As mentioned in my last post, we have been working with Maryse Kedar to establish temporary schools in some of these camps. So far there are 14 primary schools and seven kindergartens impacting over 3,000 children. If Maryse and her organization didn’t take the initiative to establish these schools, 3,000+ children would not have this advantage and necessity of life. There isn’t room for everyone, but for the kids attending these schools, it’s making a difference. Pictures speak a thousand words so here are the results of all the hard work:
Putting these schools together was truly a team effort so I wanted to show you a picture of the team that did the majority of the heavy lifting making these schools possible.
At this point we’ve completed the temporary school phase and will start on the construction of permanent schools in the north near the Labadee Site, and in the south near Port Au Prince. Thanks to the generosity of our guests and Royal Caribbean, we have enough to start the construction of two schools, one of which we have already started. This first school will be a primary school for grades 1-6 and will have two sessions during the day. In the evenings it will be an adult school teaching computer and language skills. We have just started the land preparation, which for us is very exciting so I will share some of the pictures.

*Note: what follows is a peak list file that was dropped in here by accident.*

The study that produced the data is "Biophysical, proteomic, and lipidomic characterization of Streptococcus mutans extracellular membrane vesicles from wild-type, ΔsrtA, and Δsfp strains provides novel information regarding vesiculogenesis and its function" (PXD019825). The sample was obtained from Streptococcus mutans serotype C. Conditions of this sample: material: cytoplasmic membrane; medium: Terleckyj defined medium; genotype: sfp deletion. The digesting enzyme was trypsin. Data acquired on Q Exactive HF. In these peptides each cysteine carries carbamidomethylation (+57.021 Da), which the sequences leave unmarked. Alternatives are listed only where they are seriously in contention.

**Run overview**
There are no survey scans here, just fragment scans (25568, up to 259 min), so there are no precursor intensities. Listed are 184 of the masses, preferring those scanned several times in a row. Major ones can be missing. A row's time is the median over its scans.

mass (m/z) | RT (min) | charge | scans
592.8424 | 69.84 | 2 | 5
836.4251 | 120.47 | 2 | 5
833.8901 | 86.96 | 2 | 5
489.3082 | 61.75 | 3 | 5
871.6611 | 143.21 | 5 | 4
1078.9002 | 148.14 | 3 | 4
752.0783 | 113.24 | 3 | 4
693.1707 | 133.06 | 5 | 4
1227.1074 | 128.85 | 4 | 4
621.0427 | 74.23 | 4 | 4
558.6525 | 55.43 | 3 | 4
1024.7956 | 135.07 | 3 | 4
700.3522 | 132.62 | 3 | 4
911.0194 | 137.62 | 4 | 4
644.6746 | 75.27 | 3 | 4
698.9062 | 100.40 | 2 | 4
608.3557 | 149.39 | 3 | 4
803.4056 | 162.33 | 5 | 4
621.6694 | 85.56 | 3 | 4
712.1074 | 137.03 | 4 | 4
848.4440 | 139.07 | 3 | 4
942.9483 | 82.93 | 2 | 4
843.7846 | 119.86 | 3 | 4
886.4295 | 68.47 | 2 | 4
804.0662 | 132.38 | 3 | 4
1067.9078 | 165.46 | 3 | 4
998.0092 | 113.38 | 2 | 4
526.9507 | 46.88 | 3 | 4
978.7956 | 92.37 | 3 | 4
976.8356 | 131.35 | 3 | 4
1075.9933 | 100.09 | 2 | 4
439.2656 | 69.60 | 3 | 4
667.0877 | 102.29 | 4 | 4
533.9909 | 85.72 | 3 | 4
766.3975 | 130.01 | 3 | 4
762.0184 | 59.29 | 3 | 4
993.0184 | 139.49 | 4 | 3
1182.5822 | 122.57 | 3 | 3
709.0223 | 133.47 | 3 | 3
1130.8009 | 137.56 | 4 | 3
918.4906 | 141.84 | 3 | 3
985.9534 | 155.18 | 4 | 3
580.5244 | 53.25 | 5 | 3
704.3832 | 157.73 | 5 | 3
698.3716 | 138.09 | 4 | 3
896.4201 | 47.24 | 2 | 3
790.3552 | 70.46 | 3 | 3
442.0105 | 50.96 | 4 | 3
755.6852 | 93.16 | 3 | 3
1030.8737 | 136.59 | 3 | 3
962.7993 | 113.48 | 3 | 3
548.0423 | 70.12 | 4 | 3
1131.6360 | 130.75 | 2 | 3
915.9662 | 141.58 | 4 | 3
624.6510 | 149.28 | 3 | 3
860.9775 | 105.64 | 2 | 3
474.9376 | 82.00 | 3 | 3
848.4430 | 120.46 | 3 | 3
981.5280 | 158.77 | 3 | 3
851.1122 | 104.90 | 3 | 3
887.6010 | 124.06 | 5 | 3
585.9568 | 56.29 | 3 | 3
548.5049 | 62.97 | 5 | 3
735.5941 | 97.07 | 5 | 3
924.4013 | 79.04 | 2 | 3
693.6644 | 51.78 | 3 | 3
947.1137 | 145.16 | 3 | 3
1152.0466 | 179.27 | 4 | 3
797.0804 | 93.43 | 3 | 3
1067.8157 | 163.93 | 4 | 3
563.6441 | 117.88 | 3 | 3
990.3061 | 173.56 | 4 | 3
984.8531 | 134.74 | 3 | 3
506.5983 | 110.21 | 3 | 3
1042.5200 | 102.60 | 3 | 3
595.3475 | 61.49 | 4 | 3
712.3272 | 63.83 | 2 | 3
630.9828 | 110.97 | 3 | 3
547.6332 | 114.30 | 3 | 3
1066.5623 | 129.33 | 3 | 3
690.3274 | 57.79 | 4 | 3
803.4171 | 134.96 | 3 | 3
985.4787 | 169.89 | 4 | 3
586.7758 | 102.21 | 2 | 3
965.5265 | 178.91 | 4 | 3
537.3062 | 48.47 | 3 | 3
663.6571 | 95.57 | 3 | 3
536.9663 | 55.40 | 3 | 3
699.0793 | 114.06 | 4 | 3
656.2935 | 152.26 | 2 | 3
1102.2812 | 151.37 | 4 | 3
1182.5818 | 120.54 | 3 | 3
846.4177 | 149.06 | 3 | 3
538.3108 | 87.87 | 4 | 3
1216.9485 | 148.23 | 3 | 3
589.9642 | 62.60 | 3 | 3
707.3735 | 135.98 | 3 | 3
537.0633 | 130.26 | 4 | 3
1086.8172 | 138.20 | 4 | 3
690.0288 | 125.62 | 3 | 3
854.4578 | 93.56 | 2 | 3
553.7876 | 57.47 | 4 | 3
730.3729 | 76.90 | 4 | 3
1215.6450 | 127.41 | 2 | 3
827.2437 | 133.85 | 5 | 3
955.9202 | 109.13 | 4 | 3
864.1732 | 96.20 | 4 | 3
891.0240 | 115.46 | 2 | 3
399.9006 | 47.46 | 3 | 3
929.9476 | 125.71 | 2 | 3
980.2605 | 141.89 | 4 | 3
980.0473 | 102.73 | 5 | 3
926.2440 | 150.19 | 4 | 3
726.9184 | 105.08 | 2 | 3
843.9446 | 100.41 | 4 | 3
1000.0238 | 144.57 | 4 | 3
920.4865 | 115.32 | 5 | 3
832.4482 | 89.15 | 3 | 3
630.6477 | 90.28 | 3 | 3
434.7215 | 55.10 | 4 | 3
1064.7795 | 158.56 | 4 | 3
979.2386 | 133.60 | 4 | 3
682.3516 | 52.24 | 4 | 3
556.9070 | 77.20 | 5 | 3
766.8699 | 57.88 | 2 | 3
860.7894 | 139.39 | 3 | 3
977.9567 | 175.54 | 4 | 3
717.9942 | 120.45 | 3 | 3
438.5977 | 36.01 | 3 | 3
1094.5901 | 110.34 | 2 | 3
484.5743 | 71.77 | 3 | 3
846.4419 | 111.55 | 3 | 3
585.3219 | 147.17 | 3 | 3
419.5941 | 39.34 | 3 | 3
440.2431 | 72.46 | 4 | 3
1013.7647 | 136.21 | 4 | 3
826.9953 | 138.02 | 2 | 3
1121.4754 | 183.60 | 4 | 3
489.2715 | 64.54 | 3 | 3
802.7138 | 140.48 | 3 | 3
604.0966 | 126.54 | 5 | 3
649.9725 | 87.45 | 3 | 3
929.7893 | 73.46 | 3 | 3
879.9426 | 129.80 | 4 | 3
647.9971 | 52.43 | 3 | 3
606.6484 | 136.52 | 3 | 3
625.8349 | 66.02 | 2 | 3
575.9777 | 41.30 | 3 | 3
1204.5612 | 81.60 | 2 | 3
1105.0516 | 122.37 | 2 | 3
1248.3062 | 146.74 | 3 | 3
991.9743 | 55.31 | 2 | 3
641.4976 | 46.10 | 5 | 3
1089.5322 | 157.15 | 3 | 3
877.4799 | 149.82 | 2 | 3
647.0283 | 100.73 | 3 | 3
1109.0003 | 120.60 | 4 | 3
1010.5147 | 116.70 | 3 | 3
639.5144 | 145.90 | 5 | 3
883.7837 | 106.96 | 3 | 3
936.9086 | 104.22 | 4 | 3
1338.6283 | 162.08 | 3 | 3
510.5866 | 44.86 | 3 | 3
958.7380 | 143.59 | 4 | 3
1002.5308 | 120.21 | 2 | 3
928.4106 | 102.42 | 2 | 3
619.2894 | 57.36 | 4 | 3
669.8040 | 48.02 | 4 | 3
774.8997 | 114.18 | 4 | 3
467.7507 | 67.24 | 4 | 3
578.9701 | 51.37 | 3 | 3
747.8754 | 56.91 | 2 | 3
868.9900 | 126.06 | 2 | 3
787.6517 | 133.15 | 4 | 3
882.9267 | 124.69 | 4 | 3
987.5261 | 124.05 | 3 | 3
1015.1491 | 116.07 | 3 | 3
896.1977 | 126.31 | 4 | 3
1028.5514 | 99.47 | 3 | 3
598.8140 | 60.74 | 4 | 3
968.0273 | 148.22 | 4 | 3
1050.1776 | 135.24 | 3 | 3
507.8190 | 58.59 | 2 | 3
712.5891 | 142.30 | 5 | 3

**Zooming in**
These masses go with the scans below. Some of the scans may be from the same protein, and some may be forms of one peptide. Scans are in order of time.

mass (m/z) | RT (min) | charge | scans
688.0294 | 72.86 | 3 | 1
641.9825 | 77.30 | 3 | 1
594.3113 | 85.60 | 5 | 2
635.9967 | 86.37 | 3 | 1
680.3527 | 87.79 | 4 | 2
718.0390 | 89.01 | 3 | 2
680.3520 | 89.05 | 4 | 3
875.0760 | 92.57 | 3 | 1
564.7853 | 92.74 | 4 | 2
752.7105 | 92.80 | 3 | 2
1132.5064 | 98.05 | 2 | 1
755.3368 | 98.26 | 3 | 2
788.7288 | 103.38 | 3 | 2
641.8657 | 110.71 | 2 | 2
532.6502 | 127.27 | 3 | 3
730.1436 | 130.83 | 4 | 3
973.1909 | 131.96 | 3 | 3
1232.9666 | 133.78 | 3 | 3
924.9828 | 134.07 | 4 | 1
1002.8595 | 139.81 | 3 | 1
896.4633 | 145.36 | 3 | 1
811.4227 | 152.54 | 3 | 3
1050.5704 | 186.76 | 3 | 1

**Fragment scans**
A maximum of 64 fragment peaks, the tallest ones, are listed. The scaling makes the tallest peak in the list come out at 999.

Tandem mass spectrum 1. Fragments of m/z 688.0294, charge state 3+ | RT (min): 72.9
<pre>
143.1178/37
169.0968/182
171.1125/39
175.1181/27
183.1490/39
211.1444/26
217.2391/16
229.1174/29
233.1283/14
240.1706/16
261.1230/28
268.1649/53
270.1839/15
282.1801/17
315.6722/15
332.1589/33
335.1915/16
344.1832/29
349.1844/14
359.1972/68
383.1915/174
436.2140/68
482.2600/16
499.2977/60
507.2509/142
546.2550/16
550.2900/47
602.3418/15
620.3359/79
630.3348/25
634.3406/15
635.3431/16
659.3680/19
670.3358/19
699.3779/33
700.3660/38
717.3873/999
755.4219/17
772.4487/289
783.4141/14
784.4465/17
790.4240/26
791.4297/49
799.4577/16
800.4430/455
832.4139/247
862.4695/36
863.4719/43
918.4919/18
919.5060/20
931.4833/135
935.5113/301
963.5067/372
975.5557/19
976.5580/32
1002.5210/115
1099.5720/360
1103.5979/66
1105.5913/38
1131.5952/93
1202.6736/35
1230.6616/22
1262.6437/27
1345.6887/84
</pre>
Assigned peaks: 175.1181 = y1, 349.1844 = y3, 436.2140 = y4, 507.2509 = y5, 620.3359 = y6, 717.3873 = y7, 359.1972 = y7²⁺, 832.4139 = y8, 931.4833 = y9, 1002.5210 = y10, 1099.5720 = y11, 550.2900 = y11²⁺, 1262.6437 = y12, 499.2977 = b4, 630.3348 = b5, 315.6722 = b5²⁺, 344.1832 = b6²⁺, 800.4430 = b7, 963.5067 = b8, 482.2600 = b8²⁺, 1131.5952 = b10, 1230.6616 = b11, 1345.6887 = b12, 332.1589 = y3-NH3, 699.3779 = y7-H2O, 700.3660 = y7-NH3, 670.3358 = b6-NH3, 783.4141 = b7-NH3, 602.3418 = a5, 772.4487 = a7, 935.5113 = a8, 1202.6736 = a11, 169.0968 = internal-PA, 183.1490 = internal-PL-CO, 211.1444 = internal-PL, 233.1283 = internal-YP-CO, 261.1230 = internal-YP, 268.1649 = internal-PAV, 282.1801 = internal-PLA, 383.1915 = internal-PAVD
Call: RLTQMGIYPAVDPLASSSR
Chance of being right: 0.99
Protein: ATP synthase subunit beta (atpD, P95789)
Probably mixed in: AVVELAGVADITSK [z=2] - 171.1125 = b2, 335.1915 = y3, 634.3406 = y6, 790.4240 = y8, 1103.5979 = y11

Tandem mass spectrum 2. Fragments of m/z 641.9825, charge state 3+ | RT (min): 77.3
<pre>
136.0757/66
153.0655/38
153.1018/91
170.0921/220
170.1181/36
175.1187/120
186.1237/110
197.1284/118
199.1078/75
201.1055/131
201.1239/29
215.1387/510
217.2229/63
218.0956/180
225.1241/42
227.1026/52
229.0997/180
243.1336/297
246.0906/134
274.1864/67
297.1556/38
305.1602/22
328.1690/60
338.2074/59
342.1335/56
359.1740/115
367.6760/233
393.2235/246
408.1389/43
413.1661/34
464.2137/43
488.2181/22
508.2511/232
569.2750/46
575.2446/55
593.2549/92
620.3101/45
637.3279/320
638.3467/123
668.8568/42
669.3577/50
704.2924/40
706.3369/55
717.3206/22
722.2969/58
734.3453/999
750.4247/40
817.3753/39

Our goal is to have the construction of this school completed for the 2010-2011 school year, which we feel is very achievable. Once the school is further underway, I will write more about the progress we are making.
In next week’s post I’ll share with you the latest development in Haiti’s revival—a project aimed at bringing this nation one step closer to long-term stability. Thank you for joining me through this journey, I hope you visit back to hear the final piece of this story.